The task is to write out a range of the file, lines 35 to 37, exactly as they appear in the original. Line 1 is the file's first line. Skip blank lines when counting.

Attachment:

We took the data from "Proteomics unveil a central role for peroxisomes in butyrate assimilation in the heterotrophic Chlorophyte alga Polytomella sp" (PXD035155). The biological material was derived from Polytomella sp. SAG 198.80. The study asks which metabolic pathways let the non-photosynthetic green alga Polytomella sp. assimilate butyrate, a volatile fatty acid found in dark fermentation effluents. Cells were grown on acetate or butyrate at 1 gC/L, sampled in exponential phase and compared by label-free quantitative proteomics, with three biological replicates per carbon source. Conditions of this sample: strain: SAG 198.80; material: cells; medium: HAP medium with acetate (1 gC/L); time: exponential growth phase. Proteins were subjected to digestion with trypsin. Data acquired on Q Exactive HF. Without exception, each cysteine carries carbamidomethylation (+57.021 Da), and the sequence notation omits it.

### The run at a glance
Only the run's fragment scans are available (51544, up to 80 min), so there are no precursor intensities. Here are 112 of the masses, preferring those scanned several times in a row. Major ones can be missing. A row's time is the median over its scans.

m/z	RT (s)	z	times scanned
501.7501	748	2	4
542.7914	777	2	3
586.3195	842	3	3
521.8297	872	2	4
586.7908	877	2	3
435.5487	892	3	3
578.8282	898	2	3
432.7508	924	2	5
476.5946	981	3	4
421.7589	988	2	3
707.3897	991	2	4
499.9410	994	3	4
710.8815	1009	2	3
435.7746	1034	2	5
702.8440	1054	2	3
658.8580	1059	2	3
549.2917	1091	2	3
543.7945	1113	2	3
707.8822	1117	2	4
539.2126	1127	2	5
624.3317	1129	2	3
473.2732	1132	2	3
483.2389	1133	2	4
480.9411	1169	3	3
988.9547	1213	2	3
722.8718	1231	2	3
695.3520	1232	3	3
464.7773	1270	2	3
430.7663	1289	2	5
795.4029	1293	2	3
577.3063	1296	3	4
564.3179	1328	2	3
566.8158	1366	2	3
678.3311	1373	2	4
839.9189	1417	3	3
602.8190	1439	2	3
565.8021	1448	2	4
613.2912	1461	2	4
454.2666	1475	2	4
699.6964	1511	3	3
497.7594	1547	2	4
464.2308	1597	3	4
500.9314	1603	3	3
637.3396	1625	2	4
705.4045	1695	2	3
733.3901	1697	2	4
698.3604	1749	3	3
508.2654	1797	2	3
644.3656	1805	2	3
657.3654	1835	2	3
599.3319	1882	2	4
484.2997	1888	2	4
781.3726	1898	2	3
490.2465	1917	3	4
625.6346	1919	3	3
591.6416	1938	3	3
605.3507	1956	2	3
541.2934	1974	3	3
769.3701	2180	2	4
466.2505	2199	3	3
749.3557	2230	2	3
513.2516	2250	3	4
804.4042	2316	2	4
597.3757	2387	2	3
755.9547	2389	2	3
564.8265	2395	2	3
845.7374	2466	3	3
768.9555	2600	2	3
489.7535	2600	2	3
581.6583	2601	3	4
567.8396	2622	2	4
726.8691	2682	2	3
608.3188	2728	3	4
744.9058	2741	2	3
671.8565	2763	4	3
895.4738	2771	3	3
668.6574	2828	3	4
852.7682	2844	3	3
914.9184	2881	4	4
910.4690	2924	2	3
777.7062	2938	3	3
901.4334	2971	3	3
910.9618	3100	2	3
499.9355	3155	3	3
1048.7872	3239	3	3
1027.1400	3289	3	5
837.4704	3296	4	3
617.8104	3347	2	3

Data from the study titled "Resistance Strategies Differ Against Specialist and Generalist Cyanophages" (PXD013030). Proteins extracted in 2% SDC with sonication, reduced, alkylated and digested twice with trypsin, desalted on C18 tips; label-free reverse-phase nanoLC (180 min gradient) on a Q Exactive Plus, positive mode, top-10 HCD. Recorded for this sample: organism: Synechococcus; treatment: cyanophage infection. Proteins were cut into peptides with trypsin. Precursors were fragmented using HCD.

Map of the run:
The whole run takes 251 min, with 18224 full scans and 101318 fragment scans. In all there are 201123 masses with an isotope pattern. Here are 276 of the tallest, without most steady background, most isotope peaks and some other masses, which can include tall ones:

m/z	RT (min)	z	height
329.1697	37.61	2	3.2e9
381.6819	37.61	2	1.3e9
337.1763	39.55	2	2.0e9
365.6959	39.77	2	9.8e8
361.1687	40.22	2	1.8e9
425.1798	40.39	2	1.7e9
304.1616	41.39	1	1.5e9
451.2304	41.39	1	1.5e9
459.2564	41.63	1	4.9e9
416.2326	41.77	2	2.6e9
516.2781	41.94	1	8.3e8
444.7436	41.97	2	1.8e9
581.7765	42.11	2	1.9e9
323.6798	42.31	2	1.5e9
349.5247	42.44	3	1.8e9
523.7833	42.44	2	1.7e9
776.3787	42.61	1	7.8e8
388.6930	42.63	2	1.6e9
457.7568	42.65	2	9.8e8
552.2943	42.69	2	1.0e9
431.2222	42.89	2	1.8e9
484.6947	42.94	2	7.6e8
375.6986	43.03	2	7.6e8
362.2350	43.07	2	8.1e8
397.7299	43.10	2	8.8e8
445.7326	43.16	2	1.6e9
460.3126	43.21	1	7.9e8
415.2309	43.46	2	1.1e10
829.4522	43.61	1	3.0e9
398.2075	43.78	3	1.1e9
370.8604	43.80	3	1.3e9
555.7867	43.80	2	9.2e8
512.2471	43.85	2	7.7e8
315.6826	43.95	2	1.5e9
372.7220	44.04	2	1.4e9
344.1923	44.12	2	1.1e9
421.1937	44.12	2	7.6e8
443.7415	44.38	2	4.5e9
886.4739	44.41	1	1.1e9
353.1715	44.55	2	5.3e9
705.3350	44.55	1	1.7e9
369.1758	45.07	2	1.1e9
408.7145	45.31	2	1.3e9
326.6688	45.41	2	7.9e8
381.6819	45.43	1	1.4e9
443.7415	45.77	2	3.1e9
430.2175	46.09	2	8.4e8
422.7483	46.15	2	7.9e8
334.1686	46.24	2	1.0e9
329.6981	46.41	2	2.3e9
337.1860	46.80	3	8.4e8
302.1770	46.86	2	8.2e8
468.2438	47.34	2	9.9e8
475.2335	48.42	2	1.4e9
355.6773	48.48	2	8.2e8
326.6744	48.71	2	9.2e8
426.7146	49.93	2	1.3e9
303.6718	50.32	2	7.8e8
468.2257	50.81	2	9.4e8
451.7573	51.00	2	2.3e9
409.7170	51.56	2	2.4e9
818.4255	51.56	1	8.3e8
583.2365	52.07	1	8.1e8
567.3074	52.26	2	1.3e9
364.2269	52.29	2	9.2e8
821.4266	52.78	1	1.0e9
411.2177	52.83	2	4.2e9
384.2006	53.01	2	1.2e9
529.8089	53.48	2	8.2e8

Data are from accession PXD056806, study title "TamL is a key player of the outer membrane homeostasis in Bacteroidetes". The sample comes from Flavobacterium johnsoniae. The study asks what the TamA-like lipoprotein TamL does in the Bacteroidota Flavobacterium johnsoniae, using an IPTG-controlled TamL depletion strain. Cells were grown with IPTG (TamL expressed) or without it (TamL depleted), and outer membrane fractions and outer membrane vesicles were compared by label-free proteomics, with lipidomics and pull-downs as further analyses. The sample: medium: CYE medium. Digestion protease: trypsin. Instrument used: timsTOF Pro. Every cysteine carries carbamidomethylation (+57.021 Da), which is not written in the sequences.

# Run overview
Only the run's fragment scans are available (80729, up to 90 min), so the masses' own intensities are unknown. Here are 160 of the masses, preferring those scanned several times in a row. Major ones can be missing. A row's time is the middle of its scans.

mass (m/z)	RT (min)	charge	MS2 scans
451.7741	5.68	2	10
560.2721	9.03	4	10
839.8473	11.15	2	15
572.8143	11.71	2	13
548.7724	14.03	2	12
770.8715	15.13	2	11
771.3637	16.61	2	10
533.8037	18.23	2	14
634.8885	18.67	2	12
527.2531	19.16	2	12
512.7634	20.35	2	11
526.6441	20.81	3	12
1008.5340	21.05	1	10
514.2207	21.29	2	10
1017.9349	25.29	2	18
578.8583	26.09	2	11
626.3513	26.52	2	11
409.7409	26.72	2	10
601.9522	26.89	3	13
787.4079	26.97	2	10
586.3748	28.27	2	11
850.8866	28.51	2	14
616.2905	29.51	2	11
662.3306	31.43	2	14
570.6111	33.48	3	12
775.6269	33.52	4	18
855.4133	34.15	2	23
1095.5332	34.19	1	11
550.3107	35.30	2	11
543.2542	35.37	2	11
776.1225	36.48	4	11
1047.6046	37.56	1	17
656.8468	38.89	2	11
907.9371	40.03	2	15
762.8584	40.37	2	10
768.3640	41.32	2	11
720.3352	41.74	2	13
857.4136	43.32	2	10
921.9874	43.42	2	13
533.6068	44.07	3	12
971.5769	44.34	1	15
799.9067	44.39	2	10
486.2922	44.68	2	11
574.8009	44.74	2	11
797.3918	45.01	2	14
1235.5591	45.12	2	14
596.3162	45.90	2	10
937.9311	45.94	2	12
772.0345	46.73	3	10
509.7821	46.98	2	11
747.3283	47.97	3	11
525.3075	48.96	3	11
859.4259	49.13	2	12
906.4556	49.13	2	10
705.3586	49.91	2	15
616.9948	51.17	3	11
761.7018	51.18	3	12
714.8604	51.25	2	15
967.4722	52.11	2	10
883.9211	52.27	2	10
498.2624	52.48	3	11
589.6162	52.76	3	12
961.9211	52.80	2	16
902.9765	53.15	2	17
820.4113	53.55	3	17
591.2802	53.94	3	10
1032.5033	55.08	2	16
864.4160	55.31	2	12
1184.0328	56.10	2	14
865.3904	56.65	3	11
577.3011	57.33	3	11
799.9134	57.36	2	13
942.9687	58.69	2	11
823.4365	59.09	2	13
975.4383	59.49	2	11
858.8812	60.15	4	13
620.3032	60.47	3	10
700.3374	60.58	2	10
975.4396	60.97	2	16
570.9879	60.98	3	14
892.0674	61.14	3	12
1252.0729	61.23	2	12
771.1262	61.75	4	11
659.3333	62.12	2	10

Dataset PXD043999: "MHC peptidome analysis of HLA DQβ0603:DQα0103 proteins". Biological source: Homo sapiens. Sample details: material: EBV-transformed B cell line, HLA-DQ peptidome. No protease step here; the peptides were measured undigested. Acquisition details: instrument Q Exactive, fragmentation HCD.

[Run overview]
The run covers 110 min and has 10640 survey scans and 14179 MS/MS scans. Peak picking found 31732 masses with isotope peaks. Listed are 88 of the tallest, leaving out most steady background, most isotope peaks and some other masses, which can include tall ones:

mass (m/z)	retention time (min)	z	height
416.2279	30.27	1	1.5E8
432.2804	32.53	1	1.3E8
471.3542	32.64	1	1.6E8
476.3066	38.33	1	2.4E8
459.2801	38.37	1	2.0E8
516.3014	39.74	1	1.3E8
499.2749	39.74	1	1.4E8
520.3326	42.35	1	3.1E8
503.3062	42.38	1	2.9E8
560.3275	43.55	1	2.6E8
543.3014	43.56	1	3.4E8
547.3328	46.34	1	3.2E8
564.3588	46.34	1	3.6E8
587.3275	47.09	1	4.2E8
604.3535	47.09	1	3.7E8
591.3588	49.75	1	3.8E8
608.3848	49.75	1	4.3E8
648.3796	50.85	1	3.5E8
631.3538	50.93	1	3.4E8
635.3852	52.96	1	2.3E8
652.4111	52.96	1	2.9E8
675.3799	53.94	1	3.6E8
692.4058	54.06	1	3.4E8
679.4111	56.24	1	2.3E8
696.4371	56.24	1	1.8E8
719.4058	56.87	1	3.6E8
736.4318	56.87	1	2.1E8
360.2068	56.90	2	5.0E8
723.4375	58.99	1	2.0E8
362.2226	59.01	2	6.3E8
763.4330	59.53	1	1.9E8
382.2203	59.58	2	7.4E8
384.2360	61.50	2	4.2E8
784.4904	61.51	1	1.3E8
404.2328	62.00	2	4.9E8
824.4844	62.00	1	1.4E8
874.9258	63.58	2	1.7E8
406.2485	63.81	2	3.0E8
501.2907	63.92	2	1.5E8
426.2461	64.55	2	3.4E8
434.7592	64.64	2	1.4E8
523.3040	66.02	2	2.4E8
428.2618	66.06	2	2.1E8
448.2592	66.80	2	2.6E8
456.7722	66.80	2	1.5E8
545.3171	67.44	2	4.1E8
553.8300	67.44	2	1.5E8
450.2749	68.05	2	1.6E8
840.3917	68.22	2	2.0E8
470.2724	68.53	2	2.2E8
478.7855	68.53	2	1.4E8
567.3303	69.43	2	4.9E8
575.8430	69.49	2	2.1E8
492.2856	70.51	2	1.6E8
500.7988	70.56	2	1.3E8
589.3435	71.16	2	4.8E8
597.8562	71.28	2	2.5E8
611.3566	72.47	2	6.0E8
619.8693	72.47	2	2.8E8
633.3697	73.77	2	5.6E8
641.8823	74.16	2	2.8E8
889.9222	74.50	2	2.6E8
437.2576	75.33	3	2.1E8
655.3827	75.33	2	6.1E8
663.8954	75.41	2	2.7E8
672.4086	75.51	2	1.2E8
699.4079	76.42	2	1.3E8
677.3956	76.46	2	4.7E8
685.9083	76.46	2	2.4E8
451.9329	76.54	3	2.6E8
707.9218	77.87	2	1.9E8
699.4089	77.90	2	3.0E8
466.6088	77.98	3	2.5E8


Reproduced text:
577.3063	1296	3	4
564.3179	1328	2	3
566.8158	1366	2	3